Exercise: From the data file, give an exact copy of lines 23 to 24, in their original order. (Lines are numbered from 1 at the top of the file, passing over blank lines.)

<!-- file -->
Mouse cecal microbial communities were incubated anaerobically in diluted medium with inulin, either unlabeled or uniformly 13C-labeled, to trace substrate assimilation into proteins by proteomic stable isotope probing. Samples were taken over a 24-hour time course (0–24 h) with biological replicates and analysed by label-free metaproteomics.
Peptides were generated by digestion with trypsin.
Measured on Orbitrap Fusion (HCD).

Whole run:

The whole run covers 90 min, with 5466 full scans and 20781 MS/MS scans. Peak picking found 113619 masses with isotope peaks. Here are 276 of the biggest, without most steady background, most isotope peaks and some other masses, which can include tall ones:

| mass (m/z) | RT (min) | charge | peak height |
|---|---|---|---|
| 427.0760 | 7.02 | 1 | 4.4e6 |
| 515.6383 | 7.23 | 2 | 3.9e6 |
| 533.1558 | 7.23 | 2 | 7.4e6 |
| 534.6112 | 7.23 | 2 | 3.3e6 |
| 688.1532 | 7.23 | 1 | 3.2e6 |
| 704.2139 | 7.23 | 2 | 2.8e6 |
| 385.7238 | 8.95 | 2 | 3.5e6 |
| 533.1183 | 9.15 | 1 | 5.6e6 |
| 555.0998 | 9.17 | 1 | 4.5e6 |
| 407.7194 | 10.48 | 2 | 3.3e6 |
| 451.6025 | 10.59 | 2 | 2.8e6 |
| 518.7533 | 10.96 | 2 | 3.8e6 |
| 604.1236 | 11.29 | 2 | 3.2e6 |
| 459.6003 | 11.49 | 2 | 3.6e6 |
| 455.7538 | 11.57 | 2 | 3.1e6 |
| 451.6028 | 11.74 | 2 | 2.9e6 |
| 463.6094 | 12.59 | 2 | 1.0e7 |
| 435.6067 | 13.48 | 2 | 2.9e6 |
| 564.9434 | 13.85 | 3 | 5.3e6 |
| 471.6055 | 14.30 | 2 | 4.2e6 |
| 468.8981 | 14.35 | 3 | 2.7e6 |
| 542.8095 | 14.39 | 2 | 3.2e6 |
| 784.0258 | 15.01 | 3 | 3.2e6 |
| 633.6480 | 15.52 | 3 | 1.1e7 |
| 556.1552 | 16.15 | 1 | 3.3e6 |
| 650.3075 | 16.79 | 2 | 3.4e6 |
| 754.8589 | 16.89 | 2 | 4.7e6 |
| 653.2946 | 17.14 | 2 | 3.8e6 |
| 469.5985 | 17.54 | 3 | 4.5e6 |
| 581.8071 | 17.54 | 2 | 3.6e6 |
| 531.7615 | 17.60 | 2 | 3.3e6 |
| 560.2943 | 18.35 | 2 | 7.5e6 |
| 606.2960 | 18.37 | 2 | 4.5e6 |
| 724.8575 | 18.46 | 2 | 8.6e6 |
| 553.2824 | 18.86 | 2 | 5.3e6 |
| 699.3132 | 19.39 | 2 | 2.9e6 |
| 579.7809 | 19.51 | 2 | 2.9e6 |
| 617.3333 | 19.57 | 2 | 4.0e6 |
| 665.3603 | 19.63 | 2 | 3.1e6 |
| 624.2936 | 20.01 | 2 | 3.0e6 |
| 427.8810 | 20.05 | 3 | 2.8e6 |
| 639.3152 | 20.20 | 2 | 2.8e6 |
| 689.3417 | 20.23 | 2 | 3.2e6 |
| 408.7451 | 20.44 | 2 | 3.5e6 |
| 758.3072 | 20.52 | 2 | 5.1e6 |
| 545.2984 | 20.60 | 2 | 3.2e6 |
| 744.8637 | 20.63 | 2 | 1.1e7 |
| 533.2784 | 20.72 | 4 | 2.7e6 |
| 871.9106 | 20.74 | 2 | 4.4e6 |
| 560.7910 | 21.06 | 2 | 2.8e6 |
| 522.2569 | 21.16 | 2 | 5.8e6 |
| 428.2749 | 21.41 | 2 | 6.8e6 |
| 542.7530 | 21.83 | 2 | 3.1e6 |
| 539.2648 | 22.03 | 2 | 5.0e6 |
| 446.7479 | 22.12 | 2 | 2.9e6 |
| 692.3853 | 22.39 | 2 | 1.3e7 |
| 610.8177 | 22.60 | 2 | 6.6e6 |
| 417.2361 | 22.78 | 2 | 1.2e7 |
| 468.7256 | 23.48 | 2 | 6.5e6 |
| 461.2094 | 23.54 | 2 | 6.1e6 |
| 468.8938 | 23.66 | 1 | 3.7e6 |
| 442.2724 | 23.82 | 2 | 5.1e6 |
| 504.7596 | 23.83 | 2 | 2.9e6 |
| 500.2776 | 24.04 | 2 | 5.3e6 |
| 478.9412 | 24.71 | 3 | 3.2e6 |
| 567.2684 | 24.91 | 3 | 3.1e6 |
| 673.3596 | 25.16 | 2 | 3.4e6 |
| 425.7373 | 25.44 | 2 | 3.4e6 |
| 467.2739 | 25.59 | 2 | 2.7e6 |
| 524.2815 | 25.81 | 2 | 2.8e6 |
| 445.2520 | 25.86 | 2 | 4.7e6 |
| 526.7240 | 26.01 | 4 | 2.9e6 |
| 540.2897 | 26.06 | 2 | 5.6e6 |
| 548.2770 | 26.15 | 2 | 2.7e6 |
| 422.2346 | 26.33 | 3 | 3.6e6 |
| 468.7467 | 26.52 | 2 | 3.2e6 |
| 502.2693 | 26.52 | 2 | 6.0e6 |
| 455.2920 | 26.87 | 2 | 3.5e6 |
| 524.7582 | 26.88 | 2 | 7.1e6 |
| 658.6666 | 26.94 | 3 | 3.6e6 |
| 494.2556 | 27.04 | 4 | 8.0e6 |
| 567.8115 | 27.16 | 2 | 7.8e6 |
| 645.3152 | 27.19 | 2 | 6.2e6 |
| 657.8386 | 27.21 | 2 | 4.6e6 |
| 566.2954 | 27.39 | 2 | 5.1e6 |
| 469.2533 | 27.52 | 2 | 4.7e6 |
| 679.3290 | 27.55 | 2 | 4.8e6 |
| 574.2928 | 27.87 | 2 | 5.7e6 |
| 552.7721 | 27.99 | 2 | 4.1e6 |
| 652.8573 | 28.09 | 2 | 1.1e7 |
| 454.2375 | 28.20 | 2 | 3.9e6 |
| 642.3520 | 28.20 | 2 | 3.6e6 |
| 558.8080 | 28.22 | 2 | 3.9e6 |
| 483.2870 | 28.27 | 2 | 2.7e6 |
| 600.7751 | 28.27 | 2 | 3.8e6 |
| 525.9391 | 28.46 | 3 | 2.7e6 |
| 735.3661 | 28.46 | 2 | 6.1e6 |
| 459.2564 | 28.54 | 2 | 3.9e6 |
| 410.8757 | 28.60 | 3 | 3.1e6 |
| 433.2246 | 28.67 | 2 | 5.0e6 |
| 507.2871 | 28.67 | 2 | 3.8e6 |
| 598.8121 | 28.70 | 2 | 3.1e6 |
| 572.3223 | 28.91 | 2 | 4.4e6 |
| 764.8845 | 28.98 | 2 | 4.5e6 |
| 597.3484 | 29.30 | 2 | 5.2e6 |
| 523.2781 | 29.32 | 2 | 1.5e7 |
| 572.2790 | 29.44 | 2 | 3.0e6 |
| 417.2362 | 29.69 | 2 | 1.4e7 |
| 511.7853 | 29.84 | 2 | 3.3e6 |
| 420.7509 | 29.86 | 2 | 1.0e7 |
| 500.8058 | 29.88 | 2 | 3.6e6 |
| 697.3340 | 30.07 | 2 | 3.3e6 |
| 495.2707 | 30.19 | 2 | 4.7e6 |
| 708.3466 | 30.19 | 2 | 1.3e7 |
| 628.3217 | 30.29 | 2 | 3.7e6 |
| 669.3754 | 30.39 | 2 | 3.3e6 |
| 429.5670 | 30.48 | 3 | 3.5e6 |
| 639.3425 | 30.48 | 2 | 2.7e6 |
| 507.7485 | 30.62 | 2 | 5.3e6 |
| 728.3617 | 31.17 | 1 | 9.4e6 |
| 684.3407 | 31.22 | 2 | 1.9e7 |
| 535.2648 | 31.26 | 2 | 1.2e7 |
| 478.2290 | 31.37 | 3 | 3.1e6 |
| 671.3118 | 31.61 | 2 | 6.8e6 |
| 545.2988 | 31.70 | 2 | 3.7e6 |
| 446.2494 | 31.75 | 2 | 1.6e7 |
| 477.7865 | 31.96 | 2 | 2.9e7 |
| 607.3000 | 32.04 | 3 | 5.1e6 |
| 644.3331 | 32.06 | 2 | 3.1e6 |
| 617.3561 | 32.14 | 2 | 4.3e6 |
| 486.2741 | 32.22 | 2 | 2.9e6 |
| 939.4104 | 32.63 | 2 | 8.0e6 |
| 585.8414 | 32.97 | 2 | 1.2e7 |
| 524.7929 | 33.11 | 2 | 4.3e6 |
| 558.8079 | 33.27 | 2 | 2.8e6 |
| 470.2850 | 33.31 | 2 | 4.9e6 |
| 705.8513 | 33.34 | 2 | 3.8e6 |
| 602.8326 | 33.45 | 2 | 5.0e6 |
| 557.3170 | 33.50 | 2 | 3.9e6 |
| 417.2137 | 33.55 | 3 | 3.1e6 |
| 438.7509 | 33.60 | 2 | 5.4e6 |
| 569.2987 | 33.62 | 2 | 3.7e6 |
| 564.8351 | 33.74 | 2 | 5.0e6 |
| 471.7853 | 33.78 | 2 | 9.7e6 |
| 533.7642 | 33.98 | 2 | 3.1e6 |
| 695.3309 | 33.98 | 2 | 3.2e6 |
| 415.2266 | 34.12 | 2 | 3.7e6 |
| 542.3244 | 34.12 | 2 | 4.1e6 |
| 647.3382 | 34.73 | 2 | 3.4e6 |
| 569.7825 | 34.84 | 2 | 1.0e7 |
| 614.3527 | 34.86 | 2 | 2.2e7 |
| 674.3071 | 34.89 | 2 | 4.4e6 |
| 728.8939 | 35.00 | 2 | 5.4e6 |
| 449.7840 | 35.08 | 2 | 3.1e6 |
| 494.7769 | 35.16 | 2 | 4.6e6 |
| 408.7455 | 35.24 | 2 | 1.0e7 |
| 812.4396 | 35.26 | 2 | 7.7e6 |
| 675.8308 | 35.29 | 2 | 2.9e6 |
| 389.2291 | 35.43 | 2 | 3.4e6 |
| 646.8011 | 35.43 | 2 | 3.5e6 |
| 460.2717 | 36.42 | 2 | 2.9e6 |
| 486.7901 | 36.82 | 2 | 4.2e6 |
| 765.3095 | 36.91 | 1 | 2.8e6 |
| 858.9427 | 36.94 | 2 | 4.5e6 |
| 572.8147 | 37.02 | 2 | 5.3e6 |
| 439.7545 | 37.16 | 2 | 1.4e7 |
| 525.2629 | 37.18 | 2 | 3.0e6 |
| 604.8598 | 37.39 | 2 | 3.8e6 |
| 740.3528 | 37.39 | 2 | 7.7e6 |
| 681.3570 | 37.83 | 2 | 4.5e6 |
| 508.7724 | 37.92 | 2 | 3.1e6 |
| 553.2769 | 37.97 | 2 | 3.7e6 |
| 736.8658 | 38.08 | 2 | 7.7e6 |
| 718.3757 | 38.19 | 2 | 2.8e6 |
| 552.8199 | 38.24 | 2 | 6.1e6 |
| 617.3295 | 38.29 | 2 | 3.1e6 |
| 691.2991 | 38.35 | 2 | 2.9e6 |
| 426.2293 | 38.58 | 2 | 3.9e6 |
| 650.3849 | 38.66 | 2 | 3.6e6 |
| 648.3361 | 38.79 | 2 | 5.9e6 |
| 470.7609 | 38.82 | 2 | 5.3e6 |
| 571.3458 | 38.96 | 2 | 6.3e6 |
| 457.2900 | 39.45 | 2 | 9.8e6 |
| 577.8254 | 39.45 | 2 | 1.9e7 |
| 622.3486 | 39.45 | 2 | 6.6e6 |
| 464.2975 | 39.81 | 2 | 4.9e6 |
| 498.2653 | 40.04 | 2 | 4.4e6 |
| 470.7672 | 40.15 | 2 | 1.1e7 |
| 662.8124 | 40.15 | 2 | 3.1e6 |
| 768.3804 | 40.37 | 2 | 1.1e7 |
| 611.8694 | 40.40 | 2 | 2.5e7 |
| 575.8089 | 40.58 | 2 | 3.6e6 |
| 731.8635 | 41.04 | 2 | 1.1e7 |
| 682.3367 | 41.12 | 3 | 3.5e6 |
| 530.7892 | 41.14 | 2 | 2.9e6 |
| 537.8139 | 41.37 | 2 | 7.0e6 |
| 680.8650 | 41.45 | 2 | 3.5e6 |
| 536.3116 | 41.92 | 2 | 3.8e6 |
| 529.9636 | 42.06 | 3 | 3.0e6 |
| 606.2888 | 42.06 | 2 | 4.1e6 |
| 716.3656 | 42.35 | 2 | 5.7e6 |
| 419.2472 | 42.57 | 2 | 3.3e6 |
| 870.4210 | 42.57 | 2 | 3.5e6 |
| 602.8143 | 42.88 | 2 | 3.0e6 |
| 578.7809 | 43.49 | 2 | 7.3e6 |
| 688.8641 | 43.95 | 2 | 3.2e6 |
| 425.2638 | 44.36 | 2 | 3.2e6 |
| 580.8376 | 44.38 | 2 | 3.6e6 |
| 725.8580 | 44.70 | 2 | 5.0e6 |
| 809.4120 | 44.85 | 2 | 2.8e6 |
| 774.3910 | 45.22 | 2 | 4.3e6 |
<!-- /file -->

| 451.6028 | 11.74 | 2 | 2.9e6 |
| 463.6094 | 12.59 | 2 | 1.0e7 |